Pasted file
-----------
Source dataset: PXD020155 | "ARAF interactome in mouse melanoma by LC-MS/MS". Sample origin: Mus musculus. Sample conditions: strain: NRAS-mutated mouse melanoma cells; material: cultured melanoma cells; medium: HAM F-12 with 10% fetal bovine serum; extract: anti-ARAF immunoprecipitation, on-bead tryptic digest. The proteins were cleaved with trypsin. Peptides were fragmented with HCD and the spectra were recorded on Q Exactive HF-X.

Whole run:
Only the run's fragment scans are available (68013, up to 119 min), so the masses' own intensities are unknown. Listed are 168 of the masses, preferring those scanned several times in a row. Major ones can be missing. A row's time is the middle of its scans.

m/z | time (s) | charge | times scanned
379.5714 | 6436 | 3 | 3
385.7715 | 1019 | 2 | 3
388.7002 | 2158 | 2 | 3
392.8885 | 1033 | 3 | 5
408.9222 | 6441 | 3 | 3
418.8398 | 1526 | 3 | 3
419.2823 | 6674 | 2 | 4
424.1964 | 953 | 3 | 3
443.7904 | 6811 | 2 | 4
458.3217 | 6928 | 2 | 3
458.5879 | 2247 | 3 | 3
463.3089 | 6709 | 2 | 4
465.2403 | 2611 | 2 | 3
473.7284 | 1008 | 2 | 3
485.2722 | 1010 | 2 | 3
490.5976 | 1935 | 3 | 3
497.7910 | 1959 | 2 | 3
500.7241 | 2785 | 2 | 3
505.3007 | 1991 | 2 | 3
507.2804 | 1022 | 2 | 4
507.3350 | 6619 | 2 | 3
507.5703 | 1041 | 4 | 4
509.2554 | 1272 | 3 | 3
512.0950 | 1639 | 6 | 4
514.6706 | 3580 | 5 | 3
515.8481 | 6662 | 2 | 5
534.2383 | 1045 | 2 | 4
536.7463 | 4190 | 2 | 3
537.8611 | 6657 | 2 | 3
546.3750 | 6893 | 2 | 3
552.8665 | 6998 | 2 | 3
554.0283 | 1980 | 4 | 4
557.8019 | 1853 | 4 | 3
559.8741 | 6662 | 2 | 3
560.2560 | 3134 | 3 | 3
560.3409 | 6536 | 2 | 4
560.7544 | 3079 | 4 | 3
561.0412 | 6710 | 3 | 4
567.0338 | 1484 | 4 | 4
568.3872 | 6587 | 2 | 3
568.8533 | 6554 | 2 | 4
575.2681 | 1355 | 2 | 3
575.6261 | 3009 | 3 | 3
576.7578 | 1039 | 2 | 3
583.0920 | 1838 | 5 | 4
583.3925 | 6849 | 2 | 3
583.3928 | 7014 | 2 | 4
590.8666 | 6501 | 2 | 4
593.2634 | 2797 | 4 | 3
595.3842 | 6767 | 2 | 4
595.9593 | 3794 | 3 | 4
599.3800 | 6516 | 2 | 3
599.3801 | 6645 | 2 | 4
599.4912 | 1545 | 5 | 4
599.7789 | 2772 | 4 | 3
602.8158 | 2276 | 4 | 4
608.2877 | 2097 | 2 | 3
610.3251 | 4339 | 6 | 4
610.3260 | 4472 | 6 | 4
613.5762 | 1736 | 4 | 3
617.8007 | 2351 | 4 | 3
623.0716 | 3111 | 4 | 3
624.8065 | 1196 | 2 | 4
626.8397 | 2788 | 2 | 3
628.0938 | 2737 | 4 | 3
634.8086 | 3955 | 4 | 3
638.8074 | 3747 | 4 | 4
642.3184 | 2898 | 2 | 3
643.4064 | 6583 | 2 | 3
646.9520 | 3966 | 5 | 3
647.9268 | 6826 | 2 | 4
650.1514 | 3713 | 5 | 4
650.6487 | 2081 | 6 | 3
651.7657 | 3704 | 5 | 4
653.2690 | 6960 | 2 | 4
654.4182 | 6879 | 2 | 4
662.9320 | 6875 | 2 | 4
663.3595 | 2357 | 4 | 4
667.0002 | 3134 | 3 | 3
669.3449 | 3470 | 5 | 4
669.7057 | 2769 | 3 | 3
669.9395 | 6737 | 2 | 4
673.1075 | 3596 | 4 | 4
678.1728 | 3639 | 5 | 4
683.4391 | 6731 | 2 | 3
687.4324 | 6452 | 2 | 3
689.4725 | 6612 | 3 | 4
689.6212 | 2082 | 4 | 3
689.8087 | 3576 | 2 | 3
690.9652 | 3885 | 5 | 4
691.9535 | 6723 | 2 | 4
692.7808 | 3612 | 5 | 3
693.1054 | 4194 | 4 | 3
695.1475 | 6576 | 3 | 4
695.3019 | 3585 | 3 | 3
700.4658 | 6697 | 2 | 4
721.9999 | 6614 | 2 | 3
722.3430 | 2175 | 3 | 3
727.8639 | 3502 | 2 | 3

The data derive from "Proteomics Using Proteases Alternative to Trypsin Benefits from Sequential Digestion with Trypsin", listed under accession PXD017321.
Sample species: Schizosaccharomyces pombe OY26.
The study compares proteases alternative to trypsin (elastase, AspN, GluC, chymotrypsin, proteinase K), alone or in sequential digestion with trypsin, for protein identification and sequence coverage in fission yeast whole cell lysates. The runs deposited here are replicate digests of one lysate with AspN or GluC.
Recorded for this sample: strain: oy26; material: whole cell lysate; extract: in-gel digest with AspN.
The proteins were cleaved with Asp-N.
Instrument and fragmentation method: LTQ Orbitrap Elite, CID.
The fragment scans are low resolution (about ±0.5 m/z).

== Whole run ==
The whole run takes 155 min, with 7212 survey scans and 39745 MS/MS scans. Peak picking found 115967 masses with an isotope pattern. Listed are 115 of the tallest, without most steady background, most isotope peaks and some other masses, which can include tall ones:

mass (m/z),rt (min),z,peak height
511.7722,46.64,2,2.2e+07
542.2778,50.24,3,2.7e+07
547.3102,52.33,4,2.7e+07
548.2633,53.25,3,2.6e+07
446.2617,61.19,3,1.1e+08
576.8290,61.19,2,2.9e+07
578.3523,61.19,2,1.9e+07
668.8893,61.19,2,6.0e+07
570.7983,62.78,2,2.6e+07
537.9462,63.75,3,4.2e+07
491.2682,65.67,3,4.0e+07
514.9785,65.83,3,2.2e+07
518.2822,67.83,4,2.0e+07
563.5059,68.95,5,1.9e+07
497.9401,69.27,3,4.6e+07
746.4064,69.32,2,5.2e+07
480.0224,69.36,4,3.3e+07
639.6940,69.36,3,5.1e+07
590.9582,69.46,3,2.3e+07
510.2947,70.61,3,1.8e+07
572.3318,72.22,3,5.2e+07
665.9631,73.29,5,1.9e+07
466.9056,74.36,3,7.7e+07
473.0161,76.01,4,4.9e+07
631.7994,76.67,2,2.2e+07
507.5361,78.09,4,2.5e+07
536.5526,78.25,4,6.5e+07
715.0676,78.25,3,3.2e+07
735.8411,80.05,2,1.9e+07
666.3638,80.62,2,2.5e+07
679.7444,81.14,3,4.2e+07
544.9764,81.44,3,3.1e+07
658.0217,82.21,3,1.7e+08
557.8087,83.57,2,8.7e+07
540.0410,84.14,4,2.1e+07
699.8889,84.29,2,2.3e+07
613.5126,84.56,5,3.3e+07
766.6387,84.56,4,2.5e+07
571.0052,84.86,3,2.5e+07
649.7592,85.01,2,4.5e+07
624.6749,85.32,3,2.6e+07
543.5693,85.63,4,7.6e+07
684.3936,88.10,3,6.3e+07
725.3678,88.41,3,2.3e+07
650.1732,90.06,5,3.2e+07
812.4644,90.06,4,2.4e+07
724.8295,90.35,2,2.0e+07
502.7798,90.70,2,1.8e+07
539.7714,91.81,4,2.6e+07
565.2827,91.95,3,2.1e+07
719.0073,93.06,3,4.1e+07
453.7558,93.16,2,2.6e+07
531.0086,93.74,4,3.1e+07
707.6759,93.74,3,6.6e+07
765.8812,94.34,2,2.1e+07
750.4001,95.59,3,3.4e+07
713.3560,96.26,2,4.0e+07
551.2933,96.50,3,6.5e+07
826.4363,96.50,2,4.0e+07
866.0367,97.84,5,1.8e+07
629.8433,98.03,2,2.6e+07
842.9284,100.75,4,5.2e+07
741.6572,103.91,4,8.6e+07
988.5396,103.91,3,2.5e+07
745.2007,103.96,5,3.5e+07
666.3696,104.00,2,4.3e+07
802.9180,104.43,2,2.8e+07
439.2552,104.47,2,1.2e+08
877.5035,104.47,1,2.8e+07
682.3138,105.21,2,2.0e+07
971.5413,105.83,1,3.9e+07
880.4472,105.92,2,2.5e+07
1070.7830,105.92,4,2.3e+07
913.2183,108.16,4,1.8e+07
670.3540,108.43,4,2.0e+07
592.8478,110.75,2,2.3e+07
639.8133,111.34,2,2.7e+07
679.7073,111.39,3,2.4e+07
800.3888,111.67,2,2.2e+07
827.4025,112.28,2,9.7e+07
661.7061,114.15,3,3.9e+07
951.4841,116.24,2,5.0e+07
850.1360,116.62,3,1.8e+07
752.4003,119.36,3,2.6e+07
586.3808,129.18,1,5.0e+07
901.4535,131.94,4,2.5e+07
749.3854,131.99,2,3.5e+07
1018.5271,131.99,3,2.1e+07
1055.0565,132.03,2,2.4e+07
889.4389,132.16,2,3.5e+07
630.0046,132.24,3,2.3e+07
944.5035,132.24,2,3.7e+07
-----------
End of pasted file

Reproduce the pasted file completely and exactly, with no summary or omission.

Source dataset: PXD020155 | "ARAF interactome in mouse melanoma by LC-MS/MS". Sample origin: Mus musculus. Sample conditions: strain: NRAS-mutated mouse melanoma cells; material: cultured melanoma cells; medium: HAM F-12 with 10% fetal bovine serum; extract: anti-ARAF immunoprecipitation, on-bead tryptic digest. The proteins were cleaved with trypsin. Peptides were fragmented with HCD and the spectra were recorded on Q Exactive HF-X.

Whole run:
Only the run's fragment scans are available (68013, up to 119 min), so the masses' own intensities are unknown. Listed are 168 of the masses, preferring those scanned several times in a row. Major ones can be missing. A row's time is the middle of its scans.

m/z | time (s) | charge | times scanned
379.5714 | 6436 | 3 | 3
385.7715 | 1019 | 2 | 3
388.7002 | 2158 | 2 | 3
392.8885 | 1033 | 3 | 5
408.9222 | 6441 | 3 | 3
418.8398 | 1526 | 3 | 3
419.2823 | 6674 | 2 | 4
424.1964 | 953 | 3 | 3
443.7904 | 6811 | 2 | 4
458.3217 | 6928 | 2 | 3
458.5879 | 2247 | 3 | 3
463.3089 | 6709 | 2 | 4
465.2403 | 2611 | 2 | 3
473.7284 | 1008 | 2 | 3
485.2722 | 1010 | 2 | 3
490.5976 | 1935 | 3 | 3
497.7910 | 1959 | 2 | 3
500.7241 | 2785 | 2 | 3
505.3007 | 1991 | 2 | 3
507.2804 | 1022 | 2 | 4
507.3350 | 6619 | 2 | 3
507.5703 | 1041 | 4 | 4
509.2554 | 1272 | 3 | 3
512.0950 | 1639 | 6 | 4
514.6706 | 3580 | 5 | 3
515.8481 | 6662 | 2 | 5
534.2383 | 1045 | 2 | 4
536.7463 | 4190 | 2 | 3
537.8611 | 6657 | 2 | 3
546.3750 | 6893 | 2 | 3
552.8665 | 6998 | 2 | 3
554.0283 | 1980 | 4 | 4
557.8019 | 1853 | 4 | 3
559.8741 | 6662 | 2 | 3
560.2560 | 3134 | 3 | 3
560.3409 | 6536 | 2 | 4
560.7544 | 3079 | 4 | 3
561.0412 | 6710 | 3 | 4
567.0338 | 1484 | 4 | 4
568.3872 | 6587 | 2 | 3
568.8533 | 6554 | 2 | 4
575.2681 | 1355 | 2 | 3
575.6261 | 3009 | 3 | 3
576.7578 | 1039 | 2 | 3
583.0920 | 1838 | 5 | 4
583.3925 | 6849 | 2 | 3
583.3928 | 7014 | 2 | 4
590.8666 | 6501 | 2 | 4
593.2634 | 2797 | 4 | 3
595.3842 | 6767 | 2 | 4
595.9593 | 3794 | 3 | 4
599.3800 | 6516 | 2 | 3
599.3801 | 6645 | 2 | 4
599.4912 | 1545 | 5 | 4
599.7789 | 2772 | 4 | 3
602.8158 | 2276 | 4 | 4
608.2877 | 2097 | 2 | 3
610.3251 | 4339 | 6 | 4
610.3260 | 4472 | 6 | 4
613.5762 | 1736 | 4 | 3
617.8007 | 2351 | 4 | 3
623.0716 | 3111 | 4 | 3
624.8065 | 1196 | 2 | 4
626.8397 | 2788 | 2 | 3
628.0938 | 2737 | 4 | 3
634.8086 | 3955 | 4 | 3
638.8074 | 3747 | 4 | 4
642.3184 | 2898 | 2 | 3
643.4064 | 6583 | 2 | 3
646.9520 | 3966 | 5 | 3
647.9268 | 6826 | 2 | 4
650.1514 | 3713 | 5 | 4
650.6487 | 2081 | 6 | 3
651.7657 | 3704 | 5 | 4
653.2690 | 6960 | 2 | 4
654.4182 | 6879 | 2 | 4
662.9320 | 6875 | 2 | 4
663.3595 | 2357 | 4 | 4
667.0002 | 3134 | 3 | 3
669.3449 | 3470 | 5 | 4
669.7057 | 2769 | 3 | 3
669.9395 | 6737 | 2 | 4
673.1075 | 3596 | 4 | 4
678.1728 | 3639 | 5 | 4
683.4391 | 6731 | 2 | 3
687.4324 | 6452 | 2 | 3
689.4725 | 6612 | 3 | 4
689.6212 | 2082 | 4 | 3
689.8087 | 3576 | 2 | 3
690.9652 | 3885 | 5 | 4
691.9535 | 6723 | 2 | 4
692.7808 | 3612 | 5 | 3
693.1054 | 4194 | 4 | 3
695.1475 | 6576 | 3 | 4
695.3019 | 3585 | 3 | 3
700.4658 | 6697 | 2 | 4
721.9999 | 6614 | 2 | 3
722.3430 | 2175 | 3 | 3
727.8639 | 3502 | 2 | 3

The data derive from "Proteomics Using Proteases Alternative to Trypsin Benefits from Sequential Digestion with Trypsin", listed under accession PXD017321.
Sample species: Schizosaccharomyces pombe OY26.
The study compares proteases alternative to trypsin (elastase, AspN, GluC, chymotrypsin, proteinase K), alone or in sequential digestion with trypsin, for protein identification and sequence coverage in fission yeast whole cell lysates. The runs deposited here are replicate digests of one lysate with AspN or GluC.
Recorded for this sample: strain: oy26; material: whole cell lysate; extract: in-gel digest with AspN.
The proteins were cleaved with Asp-N.
Instrument and fragmentation method: LTQ Orbitrap Elite, CID.
The fragment scans are low resolution (about ±0.5 m/z).

== Whole run ==
The whole run takes 155 min, with 7212 survey scans and 39745 MS/MS scans. Peak picking found 115967 masses with an isotope pattern. Listed are 115 of the tallest, without most steady background, most isotope peaks and some other masses, which can include tall ones:

mass (m/z),rt (min),z,peak height
511.7722,46.64,2,2.2e+07
542.2778,50.24,3,2.7e+07
547.3102,52.33,4,2.7e+07
548.2633,53.25,3,2.6e+07
446.2617,61.19,3,1.1e+08
576.8290,61.19,2,2.9e+07
578.3523,61.19,2,1.9e+07
668.8893,61.19,2,6.0e+07
570.7983,62.78,2,2.6e+07
537.9462,63.75,3,4.2e+07
491.2682,65.67,3,4.0e+07
514.9785,65.83,3,2.2e+07
518.2822,67.83,4,2.0e+07
563.5059,68.95,5,1.9e+07
497.9401,69.27,3,4.6e+07
746.4064,69.32,2,5.2e+07
480.0224,69.36,4,3.3e+07
639.6940,69.36,3,5.1e+07
590.9582,69.46,3,2.3e+07
510.2947,70.61,3,1.8e+07
572.3318,72.22,3,5.2e+07
665.9631,73.29,5,1.9e+07
466.9056,74.36,3,7.7e+07
473.0161,76.01,4,4.9e+07
631.7994,76.67,2,2.2e+07
507.5361,78.09,4,2.5e+07
536.5526,78.25,4,6.5e+07
715.0676,78.25,3,3.2e+07
735.8411,80.05,2,1.9e+07
666.3638,80.62,2,2.5e+07
679.7444,81.14,3,4.2e+07
544.9764,81.44,3,3.1e+07
658.0217,82.21,3,1.7e+08
557.8087,83.57,2,8.7e+07
540.0410,84.14,4,2.1e+07
699.8889,84.29,2,2.3e+07
613.5126,84.56,5,3.3e+07
766.6387,84.56,4,2.5e+07
571.0052,84.86,3,2.5e+07
649.7592,85.01,2,4.5e+07
624.6749,85.32,3,2.6e+07
543.5693,85.63,4,7.6e+07
684.3936,88.10,3,6.3e+07
725.3678,88.41,3,2.3e+07
650.1732,90.06,5,3.2e+07
812.4644,90.06,4,2.4e+07
724.8295,90.35,2,2.0e+07
502.7798,90.70,2,1.8e+07
539.7714,91.81,4,2.6e+07
565.2827,91.95,3,2.1e+07
719.0073,93.06,3,4.1e+07
453.7558,93.16,2,2.6e+07
531.0086,93.74,4,3.1e+07
707.6759,93.74,3,6.6e+07
765.8812,94.34,2,2.1e+07
750.4001,95.59,3,3.4e+07
713.3560,96.26,2,4.0e+07
551.2933,96.50,3,6.5e+07
826.4363,96.50,2,4.0e+07
866.0367,97.84,5,1.8e+07
629.8433,98.03,2,2.6e+07
842.9284,100.75,4,5.2e+07
741.6572,103.91,4,8.6e+07
988.5396,103.91,3,2.5e+07
745.2007,103.96,5,3.5e+07
666.3696,104.00,2,4.3e+07
802.9180,104.43,2,2.8e+07
439.2552,104.47,2,1.2e+08
877.5035,104.47,1,2.8e+07
682.3138,105.21,2,2.0e+07
971.5413,105.83,1,3.9e+07
880.4472,105.92,2,2.5e+07
1070.7830,105.92,4,2.3e+07
913.2183,108.16,4,1.8e+07
670.3540,108.43,4,2.0e+07
592.8478,110.75,2,2.3e+07
639.8133,111.34,2,2.7e+07
679.7073,111.39,3,2.4e+07
800.3888,111.67,2,2.2e+07
827.4025,112.28,2,9.7e+07
661.7061,114.15,3,3.9e+07
951.4841,116.24,2,5.0e+07
850.1360,116.62,3,1.8e+07
752.4003,119.36,3,2.6e+07
586.3808,129.18,1,5.0e+07
901.4535,131.94,4,2.5e+07
749.3854,131.99,2,3.5e+07
1018.5271,131.99,3,2.1e+07
1055.0565,132.03,2,2.4e+07
889.4389,132.16,2,3.5e+07
630.0046,132.24,3,2.3e+07
944.5035,132.24,2,3.7e+07